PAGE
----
The Next Riviera: Resort Phenomenon

Not so long ago, Mexico’s Riviera Maya was a sleepy stretch of Caribbean coastline. Now every hotel group wants in on the action. Michael Gross traces the evolution of an “it” destination

From January 2006

On October 21, just a few weeks after Tropical Storm Stan walloped the Caribbean coast of Mexico’s Yucatán peninsula, Hurricane Wilma blew in, wreaking havoc. Rains and 140 mph winds left most of the area without electricity, telephones, water, or passable roads, and government officials estimated that the area would lose $1.5 billion in tourism income. Yet just a few days later, workers were swarming everywhere and the beach was alive with the sound of buzz saws.

Torrential storms notwithstanding, a gold-rush giddiness animates the so-called Riviera Maya, the corridor that starts just below Cancún and stretches south, along the coast, to the ancient Mayan ruins of Tulum. Mandarin Oriental is hard at work on a new hotel. So is Capella Hotels & Resorts, a new chain of boutique properties run by former Ritz-­Carlton executives. The owners of  ­Tulum’s new Amansala, a boho-chic yoga retreat popular with the fashion elite, are now busy turning notorious cocaine kingpin Pablo Escobar’s former estate into a hotel. And speaking of Ritz-Carlton, the group is said to be looking for beachfront on which to plant its own flag, as are Regent and Four ­Seasons.

That’s just the small stuff.

Spanish development and construction company Obrascón, Huarte, Lain has spent the last 10 years creating Mayakoba, a magnificent jungle-and-beach resort a few minutes south of Puerto Morelos that, when completed, will include hotels run by six name-brand luxury companies: Fairmont, Rosewood, Banyan Tree, La Casa Que Canta, Viceroy, and one more to be announced. Mayakoba aims to raise the bar for eco-resorts. After eight years of biological and hydrographic studies, OHL uncovered a system of freshwater canals and lagoons that had been hidden for millennia beneath the Yucatán’s limestone crust; guests will get around on silent electric boats, sharing these waters with herons, cormorants, and manatees equipped with GPS to protect them. The developers estimate that the place will cost a staggering $1.5 billion. Although the opening of the first hotel, a Fairmont, has been delayed until this spring because of Hurricane Wilma, it won’t be long before guests at each of the properties will be able to avail themselves of the services of all, including an eco-sensitive Greg Norman golf course, with cenotes as water hazards.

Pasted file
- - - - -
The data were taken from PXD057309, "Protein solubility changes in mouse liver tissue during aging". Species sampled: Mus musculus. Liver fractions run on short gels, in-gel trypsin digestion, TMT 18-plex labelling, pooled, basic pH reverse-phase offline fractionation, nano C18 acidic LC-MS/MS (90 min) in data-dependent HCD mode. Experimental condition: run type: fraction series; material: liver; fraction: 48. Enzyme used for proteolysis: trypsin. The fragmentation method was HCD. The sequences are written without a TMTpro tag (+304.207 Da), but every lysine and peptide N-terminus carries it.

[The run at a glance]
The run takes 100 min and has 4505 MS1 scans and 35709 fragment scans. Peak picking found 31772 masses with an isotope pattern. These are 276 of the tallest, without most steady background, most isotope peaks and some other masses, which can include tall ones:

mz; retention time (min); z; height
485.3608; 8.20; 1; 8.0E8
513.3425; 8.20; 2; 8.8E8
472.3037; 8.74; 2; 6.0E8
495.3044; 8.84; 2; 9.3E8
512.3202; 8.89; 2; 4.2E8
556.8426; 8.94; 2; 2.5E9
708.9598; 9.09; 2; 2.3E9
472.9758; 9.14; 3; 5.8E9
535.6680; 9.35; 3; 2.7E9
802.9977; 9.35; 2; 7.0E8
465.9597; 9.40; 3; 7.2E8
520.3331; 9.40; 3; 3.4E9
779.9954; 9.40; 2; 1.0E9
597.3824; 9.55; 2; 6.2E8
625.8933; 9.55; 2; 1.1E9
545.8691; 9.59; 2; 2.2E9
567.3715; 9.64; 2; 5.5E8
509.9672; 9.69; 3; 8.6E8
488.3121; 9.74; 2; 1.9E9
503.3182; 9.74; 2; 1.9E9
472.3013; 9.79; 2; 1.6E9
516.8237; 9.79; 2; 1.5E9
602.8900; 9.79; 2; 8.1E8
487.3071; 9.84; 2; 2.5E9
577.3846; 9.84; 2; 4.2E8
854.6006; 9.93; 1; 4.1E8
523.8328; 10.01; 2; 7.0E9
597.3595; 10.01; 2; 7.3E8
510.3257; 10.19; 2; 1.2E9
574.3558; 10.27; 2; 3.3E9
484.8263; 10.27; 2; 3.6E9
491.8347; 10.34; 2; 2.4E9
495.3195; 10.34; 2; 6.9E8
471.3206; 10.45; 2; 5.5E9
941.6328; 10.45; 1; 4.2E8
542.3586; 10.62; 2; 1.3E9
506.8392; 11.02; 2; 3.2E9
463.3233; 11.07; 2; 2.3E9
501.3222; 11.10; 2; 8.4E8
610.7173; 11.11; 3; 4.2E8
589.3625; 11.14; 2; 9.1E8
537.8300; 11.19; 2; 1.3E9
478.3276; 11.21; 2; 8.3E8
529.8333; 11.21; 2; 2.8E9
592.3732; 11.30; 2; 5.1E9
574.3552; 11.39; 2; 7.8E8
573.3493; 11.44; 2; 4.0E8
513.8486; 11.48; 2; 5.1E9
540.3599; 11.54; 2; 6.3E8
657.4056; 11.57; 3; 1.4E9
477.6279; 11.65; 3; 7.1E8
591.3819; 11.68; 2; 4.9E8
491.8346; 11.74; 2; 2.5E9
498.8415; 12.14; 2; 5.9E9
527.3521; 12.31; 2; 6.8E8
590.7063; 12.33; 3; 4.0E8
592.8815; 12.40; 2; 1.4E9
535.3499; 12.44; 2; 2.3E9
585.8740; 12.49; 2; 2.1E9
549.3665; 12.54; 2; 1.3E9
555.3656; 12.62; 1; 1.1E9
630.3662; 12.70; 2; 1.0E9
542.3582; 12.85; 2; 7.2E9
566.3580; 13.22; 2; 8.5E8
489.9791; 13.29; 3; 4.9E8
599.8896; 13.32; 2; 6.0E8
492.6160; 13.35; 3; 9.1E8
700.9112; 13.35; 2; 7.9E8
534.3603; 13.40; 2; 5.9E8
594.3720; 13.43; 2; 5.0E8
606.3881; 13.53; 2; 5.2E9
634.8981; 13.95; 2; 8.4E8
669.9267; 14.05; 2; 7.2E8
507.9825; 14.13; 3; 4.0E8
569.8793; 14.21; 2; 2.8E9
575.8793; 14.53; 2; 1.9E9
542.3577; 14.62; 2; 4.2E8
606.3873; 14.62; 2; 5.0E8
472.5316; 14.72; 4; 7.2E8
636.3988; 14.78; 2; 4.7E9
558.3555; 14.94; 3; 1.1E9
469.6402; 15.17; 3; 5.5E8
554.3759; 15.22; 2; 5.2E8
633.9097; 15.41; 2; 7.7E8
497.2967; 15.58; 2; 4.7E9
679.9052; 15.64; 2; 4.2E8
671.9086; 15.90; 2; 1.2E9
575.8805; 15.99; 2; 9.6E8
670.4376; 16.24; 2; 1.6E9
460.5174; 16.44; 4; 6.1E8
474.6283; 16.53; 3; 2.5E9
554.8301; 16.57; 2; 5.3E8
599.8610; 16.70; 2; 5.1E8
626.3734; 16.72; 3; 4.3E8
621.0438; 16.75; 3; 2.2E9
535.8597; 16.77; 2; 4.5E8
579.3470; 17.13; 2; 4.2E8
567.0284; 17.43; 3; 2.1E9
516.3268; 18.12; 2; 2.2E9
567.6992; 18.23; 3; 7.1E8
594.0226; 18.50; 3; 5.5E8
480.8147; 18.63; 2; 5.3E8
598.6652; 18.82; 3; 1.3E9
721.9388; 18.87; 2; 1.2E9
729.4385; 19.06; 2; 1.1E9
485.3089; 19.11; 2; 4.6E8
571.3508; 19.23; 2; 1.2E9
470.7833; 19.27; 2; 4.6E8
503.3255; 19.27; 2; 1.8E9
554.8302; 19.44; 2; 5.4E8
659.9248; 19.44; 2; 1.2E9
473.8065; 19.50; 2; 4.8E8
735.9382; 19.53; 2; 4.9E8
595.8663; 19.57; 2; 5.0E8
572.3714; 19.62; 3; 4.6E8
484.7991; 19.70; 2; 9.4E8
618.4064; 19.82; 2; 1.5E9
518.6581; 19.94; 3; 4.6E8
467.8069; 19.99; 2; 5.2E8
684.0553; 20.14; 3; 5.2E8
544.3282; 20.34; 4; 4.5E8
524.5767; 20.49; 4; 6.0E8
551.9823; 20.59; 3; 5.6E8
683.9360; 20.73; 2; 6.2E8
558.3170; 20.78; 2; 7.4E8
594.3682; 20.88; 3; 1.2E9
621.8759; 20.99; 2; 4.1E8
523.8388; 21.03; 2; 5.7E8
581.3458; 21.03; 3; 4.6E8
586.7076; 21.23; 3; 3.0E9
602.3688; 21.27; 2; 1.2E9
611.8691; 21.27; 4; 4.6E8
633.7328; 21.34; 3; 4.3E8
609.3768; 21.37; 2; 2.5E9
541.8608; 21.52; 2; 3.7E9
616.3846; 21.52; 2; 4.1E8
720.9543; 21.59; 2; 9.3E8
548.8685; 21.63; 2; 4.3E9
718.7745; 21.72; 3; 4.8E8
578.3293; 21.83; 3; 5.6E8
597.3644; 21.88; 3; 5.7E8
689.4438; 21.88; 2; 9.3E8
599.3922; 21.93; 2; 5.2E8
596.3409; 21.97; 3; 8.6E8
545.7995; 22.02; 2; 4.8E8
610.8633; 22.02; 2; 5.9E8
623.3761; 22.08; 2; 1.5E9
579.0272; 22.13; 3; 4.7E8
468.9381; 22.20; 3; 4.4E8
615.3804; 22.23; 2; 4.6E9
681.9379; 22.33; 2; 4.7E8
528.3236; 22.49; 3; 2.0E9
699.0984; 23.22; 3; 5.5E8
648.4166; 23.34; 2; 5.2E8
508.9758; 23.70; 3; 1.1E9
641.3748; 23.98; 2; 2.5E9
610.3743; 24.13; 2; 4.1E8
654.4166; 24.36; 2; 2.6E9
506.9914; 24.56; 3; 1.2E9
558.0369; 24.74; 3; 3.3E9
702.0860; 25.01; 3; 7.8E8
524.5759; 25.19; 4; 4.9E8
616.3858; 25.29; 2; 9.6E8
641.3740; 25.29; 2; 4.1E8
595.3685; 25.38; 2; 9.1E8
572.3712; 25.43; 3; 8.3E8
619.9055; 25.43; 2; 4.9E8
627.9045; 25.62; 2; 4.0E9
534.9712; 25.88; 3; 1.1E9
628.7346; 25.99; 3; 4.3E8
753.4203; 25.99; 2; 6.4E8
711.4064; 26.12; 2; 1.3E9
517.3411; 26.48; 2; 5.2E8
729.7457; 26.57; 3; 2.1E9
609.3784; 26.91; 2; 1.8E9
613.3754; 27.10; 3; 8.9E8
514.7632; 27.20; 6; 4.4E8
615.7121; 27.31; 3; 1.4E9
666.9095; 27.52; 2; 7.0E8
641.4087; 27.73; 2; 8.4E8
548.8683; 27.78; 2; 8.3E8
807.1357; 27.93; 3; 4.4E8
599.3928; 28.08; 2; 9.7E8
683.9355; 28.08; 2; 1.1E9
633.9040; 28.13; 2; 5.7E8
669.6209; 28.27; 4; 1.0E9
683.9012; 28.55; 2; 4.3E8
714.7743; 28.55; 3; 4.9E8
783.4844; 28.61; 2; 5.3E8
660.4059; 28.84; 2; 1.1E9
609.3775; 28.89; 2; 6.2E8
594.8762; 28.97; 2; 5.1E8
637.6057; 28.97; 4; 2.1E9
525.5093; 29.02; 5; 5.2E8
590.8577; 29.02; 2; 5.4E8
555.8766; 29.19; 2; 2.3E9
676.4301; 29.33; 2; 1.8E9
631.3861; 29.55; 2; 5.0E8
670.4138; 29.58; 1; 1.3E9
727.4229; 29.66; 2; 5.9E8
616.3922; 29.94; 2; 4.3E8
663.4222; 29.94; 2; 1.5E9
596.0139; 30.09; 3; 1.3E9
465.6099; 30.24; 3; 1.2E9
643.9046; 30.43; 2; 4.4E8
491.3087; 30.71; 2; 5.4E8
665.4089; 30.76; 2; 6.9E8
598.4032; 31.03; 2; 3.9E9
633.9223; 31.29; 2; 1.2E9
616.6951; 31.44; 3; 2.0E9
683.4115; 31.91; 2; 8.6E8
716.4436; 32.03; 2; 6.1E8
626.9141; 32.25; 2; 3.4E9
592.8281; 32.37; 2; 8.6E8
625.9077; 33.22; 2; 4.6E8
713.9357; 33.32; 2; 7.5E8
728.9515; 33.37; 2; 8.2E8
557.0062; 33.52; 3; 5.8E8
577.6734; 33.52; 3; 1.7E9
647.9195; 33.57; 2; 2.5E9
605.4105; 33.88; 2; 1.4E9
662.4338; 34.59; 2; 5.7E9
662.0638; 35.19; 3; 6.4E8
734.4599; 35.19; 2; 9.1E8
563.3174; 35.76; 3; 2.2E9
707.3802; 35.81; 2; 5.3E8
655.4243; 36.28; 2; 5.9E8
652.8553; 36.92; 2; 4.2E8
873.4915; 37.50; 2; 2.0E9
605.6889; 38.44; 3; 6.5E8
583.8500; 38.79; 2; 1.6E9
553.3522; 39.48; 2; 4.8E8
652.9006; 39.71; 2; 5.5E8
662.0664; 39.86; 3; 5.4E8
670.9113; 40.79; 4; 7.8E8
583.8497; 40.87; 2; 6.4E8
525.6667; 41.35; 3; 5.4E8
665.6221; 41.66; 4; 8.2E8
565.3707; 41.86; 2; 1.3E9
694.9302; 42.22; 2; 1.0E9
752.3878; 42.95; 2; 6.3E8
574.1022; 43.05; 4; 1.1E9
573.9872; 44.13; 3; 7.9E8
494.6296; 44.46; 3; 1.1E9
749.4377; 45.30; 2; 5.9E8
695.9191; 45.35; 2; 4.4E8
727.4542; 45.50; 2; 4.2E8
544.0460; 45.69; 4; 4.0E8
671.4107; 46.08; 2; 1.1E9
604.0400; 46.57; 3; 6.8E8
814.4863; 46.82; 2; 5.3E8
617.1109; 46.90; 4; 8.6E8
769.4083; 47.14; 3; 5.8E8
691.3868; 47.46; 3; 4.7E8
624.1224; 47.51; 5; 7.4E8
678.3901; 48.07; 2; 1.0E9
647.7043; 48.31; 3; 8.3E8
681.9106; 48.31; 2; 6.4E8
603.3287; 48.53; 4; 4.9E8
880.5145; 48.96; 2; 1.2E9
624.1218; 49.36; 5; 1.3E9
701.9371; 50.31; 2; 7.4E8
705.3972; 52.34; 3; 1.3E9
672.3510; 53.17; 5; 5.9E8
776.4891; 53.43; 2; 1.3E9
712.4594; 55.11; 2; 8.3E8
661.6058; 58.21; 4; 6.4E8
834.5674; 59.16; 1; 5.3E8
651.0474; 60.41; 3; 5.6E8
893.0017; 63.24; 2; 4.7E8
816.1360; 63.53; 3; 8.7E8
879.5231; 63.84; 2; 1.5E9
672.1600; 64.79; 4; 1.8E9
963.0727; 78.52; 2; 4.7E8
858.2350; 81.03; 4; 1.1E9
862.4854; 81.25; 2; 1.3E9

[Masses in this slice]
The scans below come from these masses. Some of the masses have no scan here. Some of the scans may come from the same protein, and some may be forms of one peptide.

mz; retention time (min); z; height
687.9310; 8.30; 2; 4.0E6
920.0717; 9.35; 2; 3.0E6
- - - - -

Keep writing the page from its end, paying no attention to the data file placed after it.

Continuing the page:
Indeed, Wilma has been viewed as a mere plot twist in the larger story here, which is about how hotels have created a world-class travel destination, and how a newly enlightened government has stepped in to guide them and help them invent a new luxury travel brand.

A mere twenty years ago, when I first visited Akumal, a diving village a half-hour’s drive south from Mayakoba, this coastline was comatose. I ate an $8 grilled lobster in a dirt-floored restaurant and stayed in a cinder-block hotel, where I left the shower feeling dirty. Nearby Cancún, which had been created from nothing in the 1970’s, was a generic mass-market resort town—a row of concrete boxes on the beach. Far worse, the reef just offshore (part of the second-largest reef system in the world) was deteriorating, thanks to poor planning and mistreatment by developers and overuse by tourists.

Though the stretch below Cancún remained pristine, paradisiacal, and virtually untouched by tourism, there really wasn’t a Riviera Maya then—only the odd strip of thatched beach cabanas, a handful of dive shops, the Mayan ruins at Tulum, and the national park at Xel-Há, a natural aquarium for snorkelers. A 1983 guidebook noted that the area did not have “much to offer to visitors” and described some of the more desirable accommodations as hip slums.

A current visitors’ map, distributed gratis at the airport, lists 87 hotels between Cancún airport and Tulum—and that statistic is incomplete. By 2025, officials say, there will be 110,000 hotel rooms on Mexico’s Caribbean coast.

How did this thin strip of the country reinvent itself as one of the world’s great luxury destinations? The tale begins with Fonatur, Mexico’s 31-year-old national trust for the development of tourism, which has been responsible for creating the resort areas of Cancún, Los Cabos, Loreto, the Bay of Huatulco, and Ixtapa. In 1995, when Maroma—the first high-end resort on this shore—opened, the area was still known as the Costa Maya, or Mayan Coast. But that year, seeking to capitalize on (and to begin to control) a process that had started on its own, Fonatur undertook extensive market research on what to call the corridor. According to one story, a prescient visitor, inspired by the Côte d’Azur, anointed the place the Riviera Maya. The name of that person has been lost in the decade since, but the title’s magical allure has stood up to forces even stronger than Wilma’s winds.